Google and Blizzard invite you to train AI with 'StarCraft II'

They've released a new toolset that's open to the public.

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Kai Pfaffenbach / Reuters
Kai Pfaffenbach / Reuters

Google, apparently tired of trouncing human players at Go with its DeepMind AI, set its computer intelligence up with Blizzard's video game Starcraft II last fall. It seems that was more than a stunt: Today, Google announced it has built a whole research environment around training its AI to play the space-age strategy game -- and it's publicly available. Anyone who wants can tinker with DeepMind's new toolset, SC2LE, to facilitate their own AI research.

The bundle includes a pair of kits up on GitHub: first, Blizzard's machine learning API, which has Linux tools for the first time, and then an open source version of the DeepMind toolset called PySC2. Blizzard also provided some extra goodies, like a dataset of anonymized 1v1 game replays for programmers to parse through, along with sample code and some sample bots. DeepMind also provided a white paper for reference.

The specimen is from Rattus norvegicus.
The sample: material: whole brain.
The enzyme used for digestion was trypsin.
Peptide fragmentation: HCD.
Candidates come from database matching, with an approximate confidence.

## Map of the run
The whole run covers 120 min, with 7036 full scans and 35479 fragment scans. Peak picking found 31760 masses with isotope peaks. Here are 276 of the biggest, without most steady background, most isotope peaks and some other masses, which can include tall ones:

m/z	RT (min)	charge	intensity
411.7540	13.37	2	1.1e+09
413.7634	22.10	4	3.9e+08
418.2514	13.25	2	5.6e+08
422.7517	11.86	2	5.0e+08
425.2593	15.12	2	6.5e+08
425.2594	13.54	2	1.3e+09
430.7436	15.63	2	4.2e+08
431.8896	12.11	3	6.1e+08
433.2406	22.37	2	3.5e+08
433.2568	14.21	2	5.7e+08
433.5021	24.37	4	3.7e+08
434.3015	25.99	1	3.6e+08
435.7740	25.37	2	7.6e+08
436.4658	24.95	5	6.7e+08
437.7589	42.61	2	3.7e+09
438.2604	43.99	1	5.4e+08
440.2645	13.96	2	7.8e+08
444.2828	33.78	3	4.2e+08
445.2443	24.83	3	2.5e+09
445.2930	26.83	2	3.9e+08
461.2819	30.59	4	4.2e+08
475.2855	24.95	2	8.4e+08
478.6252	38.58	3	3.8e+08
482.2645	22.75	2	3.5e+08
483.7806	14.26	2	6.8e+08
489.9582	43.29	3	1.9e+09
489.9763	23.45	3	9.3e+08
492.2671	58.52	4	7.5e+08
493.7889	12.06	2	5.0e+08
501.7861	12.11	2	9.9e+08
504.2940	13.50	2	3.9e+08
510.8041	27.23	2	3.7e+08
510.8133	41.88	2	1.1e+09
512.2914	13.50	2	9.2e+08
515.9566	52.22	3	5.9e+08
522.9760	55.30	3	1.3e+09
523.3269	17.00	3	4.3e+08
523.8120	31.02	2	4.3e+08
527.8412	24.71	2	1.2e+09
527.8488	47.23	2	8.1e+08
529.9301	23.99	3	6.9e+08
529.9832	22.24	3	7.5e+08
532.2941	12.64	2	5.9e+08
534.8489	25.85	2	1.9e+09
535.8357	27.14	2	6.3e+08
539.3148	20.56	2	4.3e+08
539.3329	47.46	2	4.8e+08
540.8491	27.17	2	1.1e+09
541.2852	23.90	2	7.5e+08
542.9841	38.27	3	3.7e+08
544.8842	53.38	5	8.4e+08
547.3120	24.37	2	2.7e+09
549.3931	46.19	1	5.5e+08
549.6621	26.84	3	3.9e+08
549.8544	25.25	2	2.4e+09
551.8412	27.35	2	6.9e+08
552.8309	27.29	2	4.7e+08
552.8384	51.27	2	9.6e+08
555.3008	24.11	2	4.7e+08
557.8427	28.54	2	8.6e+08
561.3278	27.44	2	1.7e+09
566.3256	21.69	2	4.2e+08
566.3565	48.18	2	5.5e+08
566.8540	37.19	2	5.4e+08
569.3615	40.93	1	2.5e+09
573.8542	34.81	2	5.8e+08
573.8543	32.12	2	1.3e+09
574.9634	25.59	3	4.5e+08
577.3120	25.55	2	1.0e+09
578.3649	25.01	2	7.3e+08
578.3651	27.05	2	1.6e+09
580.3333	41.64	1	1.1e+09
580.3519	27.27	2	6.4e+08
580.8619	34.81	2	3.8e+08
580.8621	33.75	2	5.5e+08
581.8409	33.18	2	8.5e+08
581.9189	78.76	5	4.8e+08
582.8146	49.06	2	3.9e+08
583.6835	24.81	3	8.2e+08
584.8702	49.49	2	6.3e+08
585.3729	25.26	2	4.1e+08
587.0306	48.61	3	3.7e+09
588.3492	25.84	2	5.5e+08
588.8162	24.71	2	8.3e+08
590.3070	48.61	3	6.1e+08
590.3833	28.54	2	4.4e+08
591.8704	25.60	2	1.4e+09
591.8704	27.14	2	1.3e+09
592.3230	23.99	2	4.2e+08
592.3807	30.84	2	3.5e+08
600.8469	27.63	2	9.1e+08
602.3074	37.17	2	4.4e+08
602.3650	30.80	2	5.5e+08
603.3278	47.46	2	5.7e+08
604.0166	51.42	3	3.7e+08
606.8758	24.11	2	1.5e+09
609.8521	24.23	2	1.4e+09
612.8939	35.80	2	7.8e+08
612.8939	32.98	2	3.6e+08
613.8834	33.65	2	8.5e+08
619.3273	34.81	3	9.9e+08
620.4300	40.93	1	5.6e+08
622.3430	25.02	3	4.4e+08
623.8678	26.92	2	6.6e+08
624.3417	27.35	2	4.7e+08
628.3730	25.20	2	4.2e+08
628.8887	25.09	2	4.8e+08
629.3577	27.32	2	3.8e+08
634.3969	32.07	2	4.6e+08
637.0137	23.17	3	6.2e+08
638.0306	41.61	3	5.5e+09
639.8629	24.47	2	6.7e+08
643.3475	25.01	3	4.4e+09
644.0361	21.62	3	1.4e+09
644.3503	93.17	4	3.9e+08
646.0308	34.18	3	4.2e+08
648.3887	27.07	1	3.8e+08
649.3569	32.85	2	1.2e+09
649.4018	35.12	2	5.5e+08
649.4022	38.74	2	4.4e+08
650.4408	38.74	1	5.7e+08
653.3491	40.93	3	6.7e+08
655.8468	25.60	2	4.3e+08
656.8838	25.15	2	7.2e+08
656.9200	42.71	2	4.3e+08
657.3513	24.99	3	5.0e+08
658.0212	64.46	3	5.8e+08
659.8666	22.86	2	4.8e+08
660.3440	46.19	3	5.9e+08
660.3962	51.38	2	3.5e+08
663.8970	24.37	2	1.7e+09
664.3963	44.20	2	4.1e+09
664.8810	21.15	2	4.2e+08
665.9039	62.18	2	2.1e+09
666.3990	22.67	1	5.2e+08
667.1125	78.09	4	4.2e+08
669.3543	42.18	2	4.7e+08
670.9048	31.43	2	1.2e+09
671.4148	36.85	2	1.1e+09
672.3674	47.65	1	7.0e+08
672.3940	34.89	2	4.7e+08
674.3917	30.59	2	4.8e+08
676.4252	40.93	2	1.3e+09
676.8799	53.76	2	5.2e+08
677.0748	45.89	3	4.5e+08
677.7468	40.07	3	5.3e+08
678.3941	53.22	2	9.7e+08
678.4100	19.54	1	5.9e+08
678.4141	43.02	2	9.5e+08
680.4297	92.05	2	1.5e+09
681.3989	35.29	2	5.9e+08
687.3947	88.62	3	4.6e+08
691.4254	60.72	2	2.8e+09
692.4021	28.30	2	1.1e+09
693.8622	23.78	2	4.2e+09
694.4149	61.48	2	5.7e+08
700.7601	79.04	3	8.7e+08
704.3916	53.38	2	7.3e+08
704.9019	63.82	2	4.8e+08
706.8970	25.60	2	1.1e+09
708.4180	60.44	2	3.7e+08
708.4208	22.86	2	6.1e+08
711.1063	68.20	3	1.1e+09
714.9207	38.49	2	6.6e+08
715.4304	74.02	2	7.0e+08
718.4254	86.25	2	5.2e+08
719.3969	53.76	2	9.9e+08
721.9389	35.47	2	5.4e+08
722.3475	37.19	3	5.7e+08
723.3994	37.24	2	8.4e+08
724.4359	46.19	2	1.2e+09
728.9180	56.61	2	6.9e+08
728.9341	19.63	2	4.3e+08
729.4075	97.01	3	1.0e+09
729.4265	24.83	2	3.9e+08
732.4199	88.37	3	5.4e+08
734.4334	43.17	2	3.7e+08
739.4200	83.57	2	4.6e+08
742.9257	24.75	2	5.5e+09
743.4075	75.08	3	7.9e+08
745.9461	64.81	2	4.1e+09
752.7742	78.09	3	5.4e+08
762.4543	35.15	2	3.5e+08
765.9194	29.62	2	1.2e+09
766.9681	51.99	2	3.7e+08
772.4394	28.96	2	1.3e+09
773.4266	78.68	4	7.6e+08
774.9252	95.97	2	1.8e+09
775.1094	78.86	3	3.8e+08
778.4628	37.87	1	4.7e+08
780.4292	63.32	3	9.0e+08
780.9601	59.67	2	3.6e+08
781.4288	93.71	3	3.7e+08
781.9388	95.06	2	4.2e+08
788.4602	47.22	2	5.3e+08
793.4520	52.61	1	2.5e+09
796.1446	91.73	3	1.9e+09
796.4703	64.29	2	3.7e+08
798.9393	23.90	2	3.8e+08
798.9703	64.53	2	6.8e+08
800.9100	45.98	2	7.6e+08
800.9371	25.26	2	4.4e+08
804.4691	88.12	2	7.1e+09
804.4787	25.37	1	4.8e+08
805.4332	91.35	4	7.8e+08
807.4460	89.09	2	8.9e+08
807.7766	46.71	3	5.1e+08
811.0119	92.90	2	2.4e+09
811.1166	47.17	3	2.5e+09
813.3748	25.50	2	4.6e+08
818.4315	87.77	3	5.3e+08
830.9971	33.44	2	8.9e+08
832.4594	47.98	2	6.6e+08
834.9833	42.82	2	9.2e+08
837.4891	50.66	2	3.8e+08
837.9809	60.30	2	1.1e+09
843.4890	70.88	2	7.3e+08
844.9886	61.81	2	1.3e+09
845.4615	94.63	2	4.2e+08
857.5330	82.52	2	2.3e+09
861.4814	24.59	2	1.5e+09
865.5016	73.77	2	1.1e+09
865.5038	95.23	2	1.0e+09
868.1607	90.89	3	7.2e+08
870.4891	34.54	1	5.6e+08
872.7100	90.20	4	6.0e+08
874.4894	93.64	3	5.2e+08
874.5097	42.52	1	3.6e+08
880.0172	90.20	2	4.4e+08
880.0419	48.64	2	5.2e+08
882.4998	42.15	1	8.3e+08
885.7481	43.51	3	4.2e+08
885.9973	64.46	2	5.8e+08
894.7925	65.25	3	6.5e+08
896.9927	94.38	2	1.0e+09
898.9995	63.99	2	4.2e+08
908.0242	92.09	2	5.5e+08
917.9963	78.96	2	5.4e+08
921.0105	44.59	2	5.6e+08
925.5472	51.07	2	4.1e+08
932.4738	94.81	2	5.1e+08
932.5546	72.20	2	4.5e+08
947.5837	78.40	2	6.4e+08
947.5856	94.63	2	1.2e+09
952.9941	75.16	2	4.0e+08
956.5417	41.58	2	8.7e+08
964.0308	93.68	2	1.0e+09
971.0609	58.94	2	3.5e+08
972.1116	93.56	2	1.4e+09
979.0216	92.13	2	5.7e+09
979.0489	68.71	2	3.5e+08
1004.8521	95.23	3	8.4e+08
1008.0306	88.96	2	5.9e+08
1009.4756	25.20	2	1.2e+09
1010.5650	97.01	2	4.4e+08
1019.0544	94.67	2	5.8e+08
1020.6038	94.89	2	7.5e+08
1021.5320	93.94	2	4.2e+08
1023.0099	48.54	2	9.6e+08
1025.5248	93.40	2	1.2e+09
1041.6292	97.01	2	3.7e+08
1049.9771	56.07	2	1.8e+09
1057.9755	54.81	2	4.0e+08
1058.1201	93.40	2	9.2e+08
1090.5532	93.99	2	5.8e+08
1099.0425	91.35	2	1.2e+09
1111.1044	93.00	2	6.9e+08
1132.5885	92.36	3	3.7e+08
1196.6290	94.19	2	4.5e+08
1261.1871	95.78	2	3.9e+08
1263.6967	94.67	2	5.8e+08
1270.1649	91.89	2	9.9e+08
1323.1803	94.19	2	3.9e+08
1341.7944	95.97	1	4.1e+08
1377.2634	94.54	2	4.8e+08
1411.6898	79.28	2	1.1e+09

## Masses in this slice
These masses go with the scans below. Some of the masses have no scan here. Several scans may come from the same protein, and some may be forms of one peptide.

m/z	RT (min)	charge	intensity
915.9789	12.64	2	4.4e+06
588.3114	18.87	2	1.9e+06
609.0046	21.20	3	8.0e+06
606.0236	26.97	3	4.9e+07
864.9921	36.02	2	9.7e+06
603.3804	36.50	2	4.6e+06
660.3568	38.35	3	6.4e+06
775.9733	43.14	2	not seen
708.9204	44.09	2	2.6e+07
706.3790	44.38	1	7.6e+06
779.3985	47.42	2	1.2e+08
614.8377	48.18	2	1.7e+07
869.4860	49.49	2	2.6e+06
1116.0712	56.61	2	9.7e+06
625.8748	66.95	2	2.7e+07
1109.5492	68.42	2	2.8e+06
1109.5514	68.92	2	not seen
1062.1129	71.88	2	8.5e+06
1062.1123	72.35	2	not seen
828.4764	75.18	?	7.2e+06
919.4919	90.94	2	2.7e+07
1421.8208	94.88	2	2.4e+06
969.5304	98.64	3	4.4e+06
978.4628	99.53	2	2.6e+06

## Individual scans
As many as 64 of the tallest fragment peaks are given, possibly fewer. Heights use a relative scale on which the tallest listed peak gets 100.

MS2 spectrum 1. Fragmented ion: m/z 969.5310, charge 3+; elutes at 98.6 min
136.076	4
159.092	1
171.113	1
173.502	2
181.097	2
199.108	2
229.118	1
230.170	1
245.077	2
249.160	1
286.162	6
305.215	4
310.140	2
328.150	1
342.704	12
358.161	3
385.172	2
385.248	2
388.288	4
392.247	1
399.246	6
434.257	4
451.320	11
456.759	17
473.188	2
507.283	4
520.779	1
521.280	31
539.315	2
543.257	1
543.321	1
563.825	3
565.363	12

Why StarCraft II? As the DeepMind post explains, when you take into account how many choices need to be made in sequence, there are millions of actions that can be taken at any given time. That's a lot of room to train your AI:

"Even StarCraft's action space presents a challenge with a choice of more than 300 basic actions that can be taken. Contrast this with Atari games, which only have about 10 (e.g. up, down, left, right etc). On top of this, actions in StarCraft are hierarchical, can be modified and augmented, with many of them requiring a point on the screen. Even assuming a small screen size of 84x84 there are roughly 100 million possible actions available."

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